The noises come from far away. It looks like a pile of chains breaking the last bones in a hubbub of clamor. A bass pulsation redirects our attention by structuring a bouncy and lively rhythm to which are added percussions which are always as effective as the sequencing patterns in the universe of Uwe Reckzeh. Synth riffs lay down the beginnings of a nascent melodious approach, while other riffs of an electronic guitar reaffirm the Dream influences on the territory of “Surreal Dreams”. Synth lines make singing these electronic birds whose songs coo on a structure weighed down by guitar riffs always a little more powerful. And behind all these clamours, these initial sounds and these structural elements in place, "Surreal Dreams Part I (Science)" takes off in the skin of an electronic rock which takes advantage of the brief moments of hesitation between the phases of its development to oppose good solos of a six-strings vociferating of heavy and weighty riffs to sequences disguised as bells and of which the tinklings of ice disarm as much as enchant. With this tendency to constantly adding elements of surprises in his structures, Uwe Reckzeh intoxicates our ears with a sonic cornucopia which will seduce in many places on his last album. In its suit of mid-tempo seasoned of crystalline tones, "Surreal Dreams Part II (Visions)" offers a more tempered approach. The scenery is almost surreal with these guitar chords as limpid as drops of water frozen in nitrogen which tinkle as if they were softened by an elegiac xylophone effect. Good electronic arrangements and pads of absent voices give a depth without pitfall to a bounding rhythm which welcomes this frosty melody. A rhythm forged on this fusion of sequencer and electronic beat-boxes to which many filaments of sequences grow and crawl in a structure which offers a final closer to the usual lands of electronic rock soaked in a Berlin School revamped. "Surreal Dreams Part III (3 Spheres)" follows with a fascinating introduction that propels us into the time of nightclubs where the singers also sold cig a rs. The structure becomes more lively when supported by a meshing of sequences, focused on bass pulsations, and of sober percussions which welcomes a good other melodious approach sculpted by a synth dreaming of the Martenot waves. This synth, and its zigzagging waves, and the arrangements make me think of the good Edgar Froese's Stuntman era. The pace advances, then it stops! It's going on the trail back? It stops again. And each time it feeds the basin of its moods with good arrangements and riffs that fill our eardrums. They also fill the borders of its harmonies with good synth solos loaded of vampiric aromas and finally the depth of its rhythm with more sequences which, paired to the riffs, give a more electronic rock luster to this title in search of its mutations.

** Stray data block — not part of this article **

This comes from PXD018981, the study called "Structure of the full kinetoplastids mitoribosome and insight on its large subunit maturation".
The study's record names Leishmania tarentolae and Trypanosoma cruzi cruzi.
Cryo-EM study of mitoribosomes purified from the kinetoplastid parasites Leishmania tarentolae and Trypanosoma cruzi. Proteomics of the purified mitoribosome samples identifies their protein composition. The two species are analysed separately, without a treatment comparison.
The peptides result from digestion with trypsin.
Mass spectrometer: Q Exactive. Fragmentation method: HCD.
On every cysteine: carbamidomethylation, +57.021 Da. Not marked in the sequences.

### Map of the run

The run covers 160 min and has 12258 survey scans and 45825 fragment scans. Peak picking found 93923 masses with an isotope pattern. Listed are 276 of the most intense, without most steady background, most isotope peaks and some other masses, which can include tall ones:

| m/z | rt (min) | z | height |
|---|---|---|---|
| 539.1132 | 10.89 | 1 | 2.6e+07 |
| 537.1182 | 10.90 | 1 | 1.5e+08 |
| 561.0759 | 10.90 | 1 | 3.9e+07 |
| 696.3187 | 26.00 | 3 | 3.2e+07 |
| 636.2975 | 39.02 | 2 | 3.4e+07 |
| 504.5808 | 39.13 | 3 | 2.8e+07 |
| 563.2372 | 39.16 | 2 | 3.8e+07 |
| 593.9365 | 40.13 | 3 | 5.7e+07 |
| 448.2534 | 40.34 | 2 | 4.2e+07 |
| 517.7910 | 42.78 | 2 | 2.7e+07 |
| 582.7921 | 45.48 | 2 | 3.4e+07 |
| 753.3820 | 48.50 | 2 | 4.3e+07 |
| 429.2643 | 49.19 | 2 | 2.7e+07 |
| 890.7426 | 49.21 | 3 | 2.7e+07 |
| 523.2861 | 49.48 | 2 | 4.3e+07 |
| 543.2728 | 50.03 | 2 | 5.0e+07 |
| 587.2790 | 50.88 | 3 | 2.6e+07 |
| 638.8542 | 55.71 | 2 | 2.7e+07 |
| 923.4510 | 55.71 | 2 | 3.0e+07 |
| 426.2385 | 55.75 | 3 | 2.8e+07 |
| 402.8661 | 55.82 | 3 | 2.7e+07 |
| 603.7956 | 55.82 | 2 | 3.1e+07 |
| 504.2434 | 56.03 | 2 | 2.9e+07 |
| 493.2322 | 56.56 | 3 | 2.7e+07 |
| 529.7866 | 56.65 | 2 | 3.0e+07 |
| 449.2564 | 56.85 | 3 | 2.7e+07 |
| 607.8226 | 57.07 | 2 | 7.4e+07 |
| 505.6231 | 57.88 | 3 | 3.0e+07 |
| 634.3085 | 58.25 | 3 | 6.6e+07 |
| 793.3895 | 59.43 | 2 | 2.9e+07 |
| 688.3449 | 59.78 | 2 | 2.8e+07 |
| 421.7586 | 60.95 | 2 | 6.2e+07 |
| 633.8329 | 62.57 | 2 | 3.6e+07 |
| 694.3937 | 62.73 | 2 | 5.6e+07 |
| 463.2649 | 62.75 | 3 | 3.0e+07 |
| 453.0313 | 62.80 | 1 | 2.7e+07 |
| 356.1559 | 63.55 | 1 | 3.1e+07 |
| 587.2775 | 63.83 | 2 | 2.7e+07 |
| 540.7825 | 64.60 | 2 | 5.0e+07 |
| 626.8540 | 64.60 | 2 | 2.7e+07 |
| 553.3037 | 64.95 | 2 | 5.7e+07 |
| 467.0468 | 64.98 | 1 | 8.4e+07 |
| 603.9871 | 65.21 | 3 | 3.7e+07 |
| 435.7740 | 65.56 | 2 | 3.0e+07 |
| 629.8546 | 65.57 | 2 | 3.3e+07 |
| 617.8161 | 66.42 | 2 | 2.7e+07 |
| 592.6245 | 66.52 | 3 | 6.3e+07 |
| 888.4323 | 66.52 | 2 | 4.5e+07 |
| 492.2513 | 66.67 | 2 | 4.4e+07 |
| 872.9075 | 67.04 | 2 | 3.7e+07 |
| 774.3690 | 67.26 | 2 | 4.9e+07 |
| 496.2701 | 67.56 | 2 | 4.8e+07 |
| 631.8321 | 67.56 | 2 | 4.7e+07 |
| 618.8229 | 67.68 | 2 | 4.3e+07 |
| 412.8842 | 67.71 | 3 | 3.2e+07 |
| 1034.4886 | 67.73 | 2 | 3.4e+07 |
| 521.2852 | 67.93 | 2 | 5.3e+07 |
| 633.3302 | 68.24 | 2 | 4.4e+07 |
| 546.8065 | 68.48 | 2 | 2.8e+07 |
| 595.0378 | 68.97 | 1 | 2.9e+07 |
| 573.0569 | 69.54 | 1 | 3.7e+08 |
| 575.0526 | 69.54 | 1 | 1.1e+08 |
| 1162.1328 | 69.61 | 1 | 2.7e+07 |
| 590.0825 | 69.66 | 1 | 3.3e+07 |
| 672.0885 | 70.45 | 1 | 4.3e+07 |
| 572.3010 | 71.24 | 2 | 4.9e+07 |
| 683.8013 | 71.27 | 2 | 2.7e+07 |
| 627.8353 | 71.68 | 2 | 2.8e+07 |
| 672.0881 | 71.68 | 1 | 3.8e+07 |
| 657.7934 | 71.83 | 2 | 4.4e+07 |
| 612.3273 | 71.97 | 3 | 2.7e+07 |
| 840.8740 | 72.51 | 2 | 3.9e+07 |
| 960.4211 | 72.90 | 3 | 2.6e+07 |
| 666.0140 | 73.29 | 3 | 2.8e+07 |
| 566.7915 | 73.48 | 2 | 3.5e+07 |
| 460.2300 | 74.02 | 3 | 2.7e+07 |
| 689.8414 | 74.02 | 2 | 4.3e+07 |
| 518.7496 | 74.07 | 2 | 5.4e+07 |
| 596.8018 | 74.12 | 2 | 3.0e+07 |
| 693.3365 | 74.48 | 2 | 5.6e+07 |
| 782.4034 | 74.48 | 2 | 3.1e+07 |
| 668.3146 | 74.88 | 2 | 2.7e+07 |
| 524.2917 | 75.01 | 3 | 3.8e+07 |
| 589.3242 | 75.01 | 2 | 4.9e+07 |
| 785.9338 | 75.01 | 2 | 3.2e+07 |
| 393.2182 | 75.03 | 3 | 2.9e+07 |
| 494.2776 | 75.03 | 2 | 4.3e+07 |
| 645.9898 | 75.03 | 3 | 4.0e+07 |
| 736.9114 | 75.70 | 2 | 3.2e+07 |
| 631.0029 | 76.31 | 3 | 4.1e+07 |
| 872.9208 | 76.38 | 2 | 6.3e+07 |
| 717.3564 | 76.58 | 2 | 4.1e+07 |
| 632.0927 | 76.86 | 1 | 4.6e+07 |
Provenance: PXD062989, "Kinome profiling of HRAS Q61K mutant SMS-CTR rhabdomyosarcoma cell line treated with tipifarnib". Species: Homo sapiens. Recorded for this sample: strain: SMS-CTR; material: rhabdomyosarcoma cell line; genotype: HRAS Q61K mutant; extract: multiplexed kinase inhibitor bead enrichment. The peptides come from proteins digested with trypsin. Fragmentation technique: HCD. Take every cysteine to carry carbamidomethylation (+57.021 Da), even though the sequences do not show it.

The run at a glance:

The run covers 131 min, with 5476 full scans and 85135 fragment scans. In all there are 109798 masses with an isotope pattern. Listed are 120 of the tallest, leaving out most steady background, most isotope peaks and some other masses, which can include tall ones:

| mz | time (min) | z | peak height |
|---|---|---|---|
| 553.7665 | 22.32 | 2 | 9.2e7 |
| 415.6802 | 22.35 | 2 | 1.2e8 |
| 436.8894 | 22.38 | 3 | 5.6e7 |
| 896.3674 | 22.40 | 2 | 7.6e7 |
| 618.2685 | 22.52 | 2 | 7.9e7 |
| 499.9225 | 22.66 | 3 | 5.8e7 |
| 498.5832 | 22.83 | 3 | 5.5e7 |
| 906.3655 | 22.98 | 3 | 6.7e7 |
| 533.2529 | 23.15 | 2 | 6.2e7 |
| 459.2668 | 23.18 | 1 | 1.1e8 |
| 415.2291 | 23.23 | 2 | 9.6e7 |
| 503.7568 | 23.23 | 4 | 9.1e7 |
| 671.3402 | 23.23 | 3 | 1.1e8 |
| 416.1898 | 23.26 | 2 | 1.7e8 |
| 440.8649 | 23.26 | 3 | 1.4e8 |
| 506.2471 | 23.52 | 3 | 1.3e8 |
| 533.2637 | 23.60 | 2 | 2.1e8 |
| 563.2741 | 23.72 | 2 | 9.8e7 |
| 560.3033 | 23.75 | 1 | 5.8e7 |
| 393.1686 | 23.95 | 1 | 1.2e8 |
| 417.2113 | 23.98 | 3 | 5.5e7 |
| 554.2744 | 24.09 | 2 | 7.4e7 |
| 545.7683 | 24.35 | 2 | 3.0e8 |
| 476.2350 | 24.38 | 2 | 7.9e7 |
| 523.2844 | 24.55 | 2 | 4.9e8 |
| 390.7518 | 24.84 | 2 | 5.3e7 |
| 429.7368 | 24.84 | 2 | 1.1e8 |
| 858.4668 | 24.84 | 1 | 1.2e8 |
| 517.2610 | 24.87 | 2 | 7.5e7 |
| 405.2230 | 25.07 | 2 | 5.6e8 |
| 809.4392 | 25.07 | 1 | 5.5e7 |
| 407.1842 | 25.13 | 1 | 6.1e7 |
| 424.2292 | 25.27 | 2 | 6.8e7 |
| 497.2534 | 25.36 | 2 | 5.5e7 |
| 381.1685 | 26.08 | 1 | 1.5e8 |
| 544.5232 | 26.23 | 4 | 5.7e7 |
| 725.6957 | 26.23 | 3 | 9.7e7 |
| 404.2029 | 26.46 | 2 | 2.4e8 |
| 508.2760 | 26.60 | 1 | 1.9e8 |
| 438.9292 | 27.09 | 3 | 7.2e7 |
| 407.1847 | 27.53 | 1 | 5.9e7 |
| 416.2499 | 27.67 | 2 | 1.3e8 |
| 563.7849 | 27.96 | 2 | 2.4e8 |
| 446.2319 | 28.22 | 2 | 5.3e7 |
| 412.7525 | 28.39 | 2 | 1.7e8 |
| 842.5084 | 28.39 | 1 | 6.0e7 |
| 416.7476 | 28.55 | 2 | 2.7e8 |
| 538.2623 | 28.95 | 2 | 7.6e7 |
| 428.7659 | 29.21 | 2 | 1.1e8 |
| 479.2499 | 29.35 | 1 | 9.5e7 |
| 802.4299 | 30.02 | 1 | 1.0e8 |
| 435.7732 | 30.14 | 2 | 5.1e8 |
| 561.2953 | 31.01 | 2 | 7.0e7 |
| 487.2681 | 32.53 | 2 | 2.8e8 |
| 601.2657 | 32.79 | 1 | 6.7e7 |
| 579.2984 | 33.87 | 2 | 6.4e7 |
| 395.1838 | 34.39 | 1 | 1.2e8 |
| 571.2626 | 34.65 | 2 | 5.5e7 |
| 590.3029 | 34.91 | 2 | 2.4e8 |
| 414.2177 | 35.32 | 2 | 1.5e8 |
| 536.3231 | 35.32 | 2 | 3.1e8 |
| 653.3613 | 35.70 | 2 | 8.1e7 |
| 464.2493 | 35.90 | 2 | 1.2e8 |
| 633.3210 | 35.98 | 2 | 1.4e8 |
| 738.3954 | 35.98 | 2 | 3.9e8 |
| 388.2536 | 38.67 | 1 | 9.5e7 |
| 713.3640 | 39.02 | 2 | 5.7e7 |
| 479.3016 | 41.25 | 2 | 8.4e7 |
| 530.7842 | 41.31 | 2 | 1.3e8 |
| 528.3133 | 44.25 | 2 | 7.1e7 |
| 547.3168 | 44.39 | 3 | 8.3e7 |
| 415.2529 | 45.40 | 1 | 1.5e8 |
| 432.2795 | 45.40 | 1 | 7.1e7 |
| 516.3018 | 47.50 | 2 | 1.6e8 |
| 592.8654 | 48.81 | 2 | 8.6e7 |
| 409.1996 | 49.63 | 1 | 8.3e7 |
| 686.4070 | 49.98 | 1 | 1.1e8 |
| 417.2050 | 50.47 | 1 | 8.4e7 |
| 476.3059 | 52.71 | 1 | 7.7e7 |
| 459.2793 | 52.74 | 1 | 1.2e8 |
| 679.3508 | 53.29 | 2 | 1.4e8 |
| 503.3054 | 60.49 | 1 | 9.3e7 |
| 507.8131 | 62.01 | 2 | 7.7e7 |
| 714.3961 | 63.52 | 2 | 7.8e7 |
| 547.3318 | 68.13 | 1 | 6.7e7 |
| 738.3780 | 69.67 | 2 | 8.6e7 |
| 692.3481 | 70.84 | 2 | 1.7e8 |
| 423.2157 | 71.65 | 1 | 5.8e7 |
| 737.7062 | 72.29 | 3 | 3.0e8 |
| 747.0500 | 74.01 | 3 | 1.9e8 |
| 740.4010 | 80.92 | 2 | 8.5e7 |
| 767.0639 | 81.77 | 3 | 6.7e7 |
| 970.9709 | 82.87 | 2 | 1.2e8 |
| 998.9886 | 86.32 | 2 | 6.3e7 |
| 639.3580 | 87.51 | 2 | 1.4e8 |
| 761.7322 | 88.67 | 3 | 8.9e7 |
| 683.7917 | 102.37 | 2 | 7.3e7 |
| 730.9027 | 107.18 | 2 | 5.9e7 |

Built in 3 stages, "Hydrothermal Springs Part I to III" is a superb title. This is the cornerstone of “Surreal Dreams” with a very rockish first phase. A second one in Berlin School mode, in what is nobler, and finally with a mid-rock / mid-Berliner. These phases of rhythms, pleasantly constructed on brilliant visions of the sequencers, transit between brief ambiospherical passages before returning to another form. The arrangements and the electronic decor is dense and splendidly covered with thin lines of harmonies which fly all over this album with tunes of guitar and of synth which sometimes whistle some catchy solos. A huge electronic rock with a good theatrical dose, "The Real 911 (Alternate Rules)" stands out with its very personal imprint. The synth launches Arias whose sung melodies flirt with Arabian perfumes, in addition to feeding our ears of good and very acrobatic solos. The rhythm is still in evolutionary mode, there are even some more baroque phases here and there, with effects of reverberations and echoes in its opening before falling into a good electronic rock. The drums are unleashed on this title while the sequencer, very nervous and feverish, oscillates its lively and hungry keys in a video game scenery. "Surreal Dreams Part IV (The End)" offers a delicate introduction marked by the presence of a piano which traces a more acoustic melodic pattern. The rhythm is of a motionless nature with a sequencer in a mode compulsive pounding key, while the percussions are clubbing the ambiences caulked of tenderness. More melodious than melancholy, the piano disperses its notes in the caresses of a synth and of its solos with tones as spectral as the Martenot waves. The continuous pulsation of the sequencer and the disguised solos arise memories of a Vangelis in great shape in his Antartica period. These solos capture moreover the vibes of “Surreal Dreams” from the very beginning. So nothing more normal that they invade the territories of "Surreal Dreams Part V" which finishes this last opus of Uwe Reckzeh with elegance and without complexity in the intersections of the textures in the melodies and in the moods, while the rhythm remains stoic in its electro n ic envelope carved on a sequencer as sober as the percussions. Sometimes the results justify the expectations. This is exactly the case of this “Surreal Dreams” from Uwe Reckzeh. A great album without burrs that continually amazes over the course of his Discovery.

2018. Sylvain Lupari